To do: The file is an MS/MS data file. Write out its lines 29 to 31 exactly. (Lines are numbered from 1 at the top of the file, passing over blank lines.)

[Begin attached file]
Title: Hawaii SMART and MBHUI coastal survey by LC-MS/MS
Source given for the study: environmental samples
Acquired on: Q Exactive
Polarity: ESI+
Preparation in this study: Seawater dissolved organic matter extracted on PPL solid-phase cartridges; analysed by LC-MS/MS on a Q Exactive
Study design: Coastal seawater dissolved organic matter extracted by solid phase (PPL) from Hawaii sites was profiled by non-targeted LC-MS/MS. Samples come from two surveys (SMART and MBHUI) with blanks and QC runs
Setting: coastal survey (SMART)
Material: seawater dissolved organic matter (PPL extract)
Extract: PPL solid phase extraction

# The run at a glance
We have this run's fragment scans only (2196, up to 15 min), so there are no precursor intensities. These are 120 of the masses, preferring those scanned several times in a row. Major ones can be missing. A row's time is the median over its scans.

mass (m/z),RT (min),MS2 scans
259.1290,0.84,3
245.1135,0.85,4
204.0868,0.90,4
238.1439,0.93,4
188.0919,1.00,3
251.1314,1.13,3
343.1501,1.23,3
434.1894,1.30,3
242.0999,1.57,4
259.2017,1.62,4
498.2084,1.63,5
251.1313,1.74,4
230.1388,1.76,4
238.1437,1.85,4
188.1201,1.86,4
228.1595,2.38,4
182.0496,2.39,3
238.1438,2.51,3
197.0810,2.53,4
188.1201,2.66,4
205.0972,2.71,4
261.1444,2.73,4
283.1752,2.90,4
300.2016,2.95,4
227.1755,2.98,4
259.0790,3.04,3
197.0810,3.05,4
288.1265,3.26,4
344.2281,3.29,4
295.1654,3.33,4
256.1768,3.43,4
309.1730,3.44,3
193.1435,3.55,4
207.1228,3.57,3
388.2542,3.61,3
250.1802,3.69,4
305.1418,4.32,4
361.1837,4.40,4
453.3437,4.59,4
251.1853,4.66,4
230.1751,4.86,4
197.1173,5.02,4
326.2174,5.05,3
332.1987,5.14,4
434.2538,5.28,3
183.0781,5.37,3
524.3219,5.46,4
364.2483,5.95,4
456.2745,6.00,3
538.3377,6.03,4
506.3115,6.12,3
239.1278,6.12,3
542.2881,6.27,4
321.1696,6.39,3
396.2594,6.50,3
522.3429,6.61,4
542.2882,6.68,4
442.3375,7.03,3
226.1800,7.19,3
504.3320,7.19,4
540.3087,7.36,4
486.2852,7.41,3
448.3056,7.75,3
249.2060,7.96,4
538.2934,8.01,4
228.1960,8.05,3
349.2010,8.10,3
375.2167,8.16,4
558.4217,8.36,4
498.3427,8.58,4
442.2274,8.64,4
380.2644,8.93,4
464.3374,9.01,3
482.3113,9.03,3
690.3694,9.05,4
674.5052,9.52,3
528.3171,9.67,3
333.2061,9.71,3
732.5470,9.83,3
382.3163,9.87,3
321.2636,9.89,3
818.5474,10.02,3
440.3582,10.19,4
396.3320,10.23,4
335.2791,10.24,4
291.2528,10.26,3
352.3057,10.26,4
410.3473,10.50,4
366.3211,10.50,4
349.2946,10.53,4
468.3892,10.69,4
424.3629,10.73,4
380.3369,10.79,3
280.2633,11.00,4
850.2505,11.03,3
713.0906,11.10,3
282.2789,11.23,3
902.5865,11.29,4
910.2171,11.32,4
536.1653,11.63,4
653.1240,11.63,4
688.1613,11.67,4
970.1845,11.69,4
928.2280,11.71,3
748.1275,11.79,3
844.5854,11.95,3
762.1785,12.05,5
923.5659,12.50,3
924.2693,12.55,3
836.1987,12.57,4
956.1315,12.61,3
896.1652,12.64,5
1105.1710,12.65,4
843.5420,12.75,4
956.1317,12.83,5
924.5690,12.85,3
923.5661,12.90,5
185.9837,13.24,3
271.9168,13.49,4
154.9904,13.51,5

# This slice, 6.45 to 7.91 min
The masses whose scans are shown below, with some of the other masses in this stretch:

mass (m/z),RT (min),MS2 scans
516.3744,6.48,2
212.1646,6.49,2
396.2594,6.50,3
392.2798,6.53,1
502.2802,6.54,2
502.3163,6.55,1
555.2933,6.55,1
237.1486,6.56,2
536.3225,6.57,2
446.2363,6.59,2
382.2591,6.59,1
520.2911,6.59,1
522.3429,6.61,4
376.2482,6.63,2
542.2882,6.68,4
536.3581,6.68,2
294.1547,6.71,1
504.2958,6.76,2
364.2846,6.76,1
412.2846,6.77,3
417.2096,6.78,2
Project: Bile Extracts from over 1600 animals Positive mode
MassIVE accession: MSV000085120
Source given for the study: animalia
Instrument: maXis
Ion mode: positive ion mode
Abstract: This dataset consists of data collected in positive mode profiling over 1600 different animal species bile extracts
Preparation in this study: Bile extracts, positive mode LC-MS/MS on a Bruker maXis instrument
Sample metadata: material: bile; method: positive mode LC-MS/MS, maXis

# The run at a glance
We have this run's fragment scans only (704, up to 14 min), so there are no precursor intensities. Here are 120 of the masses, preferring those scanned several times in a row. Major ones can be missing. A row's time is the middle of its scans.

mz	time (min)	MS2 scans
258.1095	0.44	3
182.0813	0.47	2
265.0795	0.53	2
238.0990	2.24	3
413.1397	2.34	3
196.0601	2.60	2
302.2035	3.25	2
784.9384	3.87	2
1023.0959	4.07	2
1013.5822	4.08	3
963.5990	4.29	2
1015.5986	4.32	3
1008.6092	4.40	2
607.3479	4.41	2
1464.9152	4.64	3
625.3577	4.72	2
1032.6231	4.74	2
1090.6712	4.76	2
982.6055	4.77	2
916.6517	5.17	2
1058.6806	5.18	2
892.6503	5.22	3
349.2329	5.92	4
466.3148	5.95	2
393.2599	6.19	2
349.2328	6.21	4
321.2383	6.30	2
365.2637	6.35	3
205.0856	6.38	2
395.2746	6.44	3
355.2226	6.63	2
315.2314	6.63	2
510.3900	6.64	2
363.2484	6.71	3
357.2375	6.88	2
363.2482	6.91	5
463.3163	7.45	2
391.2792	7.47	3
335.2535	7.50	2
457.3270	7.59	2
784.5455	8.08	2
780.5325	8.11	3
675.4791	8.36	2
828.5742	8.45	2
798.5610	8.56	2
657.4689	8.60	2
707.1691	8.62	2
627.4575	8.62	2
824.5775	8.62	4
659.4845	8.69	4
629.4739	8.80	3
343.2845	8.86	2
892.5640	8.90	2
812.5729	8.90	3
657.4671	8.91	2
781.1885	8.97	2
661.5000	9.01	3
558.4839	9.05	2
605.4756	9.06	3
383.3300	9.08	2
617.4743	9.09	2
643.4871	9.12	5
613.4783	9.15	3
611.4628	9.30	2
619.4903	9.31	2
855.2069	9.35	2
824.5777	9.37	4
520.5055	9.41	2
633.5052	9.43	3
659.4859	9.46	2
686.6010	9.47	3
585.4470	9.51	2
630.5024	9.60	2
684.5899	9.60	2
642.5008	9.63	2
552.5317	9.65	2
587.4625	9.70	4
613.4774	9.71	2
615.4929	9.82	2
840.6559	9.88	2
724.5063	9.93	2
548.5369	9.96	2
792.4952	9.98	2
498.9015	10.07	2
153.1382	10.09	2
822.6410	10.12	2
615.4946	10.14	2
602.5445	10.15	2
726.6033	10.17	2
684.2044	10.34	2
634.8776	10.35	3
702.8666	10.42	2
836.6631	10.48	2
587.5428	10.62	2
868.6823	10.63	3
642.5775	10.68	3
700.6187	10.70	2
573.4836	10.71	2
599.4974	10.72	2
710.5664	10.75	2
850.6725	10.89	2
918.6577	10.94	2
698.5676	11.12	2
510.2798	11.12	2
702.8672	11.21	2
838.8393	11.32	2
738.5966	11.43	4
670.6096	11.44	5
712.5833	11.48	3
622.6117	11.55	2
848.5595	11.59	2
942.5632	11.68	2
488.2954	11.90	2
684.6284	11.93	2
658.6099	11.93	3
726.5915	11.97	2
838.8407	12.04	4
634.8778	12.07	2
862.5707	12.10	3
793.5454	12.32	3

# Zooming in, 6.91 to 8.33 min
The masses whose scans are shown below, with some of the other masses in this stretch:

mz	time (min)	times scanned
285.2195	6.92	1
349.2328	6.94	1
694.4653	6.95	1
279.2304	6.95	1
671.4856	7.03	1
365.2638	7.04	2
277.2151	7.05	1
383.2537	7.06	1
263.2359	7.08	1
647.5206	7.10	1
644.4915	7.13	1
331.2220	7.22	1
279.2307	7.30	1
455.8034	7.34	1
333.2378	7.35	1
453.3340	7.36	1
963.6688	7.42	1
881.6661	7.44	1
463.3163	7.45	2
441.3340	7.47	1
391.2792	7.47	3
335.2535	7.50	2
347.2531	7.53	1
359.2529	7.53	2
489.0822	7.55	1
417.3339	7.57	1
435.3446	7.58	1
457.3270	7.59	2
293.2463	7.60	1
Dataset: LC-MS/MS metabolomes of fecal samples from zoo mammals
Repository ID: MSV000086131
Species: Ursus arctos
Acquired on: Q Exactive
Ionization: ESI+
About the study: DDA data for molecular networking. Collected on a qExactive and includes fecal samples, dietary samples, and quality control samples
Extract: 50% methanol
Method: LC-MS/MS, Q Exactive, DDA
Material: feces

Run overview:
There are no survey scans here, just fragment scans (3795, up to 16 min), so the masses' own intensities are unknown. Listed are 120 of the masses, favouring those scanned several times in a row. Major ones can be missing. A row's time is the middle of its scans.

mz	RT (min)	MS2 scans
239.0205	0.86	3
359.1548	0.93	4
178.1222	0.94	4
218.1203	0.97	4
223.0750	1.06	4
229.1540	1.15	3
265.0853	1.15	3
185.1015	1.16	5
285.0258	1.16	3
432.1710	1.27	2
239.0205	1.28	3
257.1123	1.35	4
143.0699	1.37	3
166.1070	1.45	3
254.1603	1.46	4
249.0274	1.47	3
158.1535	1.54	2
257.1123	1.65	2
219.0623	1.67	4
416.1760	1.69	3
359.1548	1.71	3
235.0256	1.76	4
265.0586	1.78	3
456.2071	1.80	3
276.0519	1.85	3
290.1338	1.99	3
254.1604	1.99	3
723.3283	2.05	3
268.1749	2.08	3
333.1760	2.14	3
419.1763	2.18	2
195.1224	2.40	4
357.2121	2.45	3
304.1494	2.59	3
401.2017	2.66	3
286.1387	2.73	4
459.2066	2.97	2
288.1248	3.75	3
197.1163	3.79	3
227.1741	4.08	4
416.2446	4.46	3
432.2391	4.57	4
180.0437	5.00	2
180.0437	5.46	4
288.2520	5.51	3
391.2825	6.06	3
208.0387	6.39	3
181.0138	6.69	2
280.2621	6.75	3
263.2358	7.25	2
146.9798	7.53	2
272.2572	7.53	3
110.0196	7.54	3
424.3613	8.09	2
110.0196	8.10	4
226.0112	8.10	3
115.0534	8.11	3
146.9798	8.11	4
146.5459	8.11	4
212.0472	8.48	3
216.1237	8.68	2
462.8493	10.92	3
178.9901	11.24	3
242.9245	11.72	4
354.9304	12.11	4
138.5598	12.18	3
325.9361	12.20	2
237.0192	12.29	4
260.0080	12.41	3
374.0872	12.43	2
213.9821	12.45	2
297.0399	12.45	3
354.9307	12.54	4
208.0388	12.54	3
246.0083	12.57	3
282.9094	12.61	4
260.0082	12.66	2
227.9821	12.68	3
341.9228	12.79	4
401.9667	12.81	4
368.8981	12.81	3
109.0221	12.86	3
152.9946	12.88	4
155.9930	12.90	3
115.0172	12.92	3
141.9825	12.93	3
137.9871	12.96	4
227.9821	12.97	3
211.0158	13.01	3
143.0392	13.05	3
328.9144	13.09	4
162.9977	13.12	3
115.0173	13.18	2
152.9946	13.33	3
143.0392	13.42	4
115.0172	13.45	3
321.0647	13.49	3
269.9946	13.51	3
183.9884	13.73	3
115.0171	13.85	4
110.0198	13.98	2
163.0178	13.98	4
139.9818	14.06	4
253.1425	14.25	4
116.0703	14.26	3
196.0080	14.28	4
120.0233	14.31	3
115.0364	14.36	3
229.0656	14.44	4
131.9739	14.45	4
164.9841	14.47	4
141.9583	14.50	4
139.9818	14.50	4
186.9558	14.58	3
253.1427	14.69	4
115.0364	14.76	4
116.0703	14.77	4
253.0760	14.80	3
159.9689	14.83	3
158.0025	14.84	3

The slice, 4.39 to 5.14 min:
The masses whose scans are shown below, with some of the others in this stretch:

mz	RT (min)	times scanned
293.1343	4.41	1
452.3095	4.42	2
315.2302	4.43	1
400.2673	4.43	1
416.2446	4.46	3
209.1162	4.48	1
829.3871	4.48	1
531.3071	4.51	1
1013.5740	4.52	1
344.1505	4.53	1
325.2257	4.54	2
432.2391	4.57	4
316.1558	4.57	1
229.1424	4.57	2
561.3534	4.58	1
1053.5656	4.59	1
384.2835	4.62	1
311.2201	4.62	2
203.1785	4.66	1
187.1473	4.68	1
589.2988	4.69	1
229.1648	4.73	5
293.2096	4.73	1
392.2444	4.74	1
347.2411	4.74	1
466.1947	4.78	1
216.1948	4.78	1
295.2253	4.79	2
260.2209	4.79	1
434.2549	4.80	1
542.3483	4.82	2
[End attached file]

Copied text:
182.0496,2.39,3
238.1438,2.51,3
197.0810,2.53,4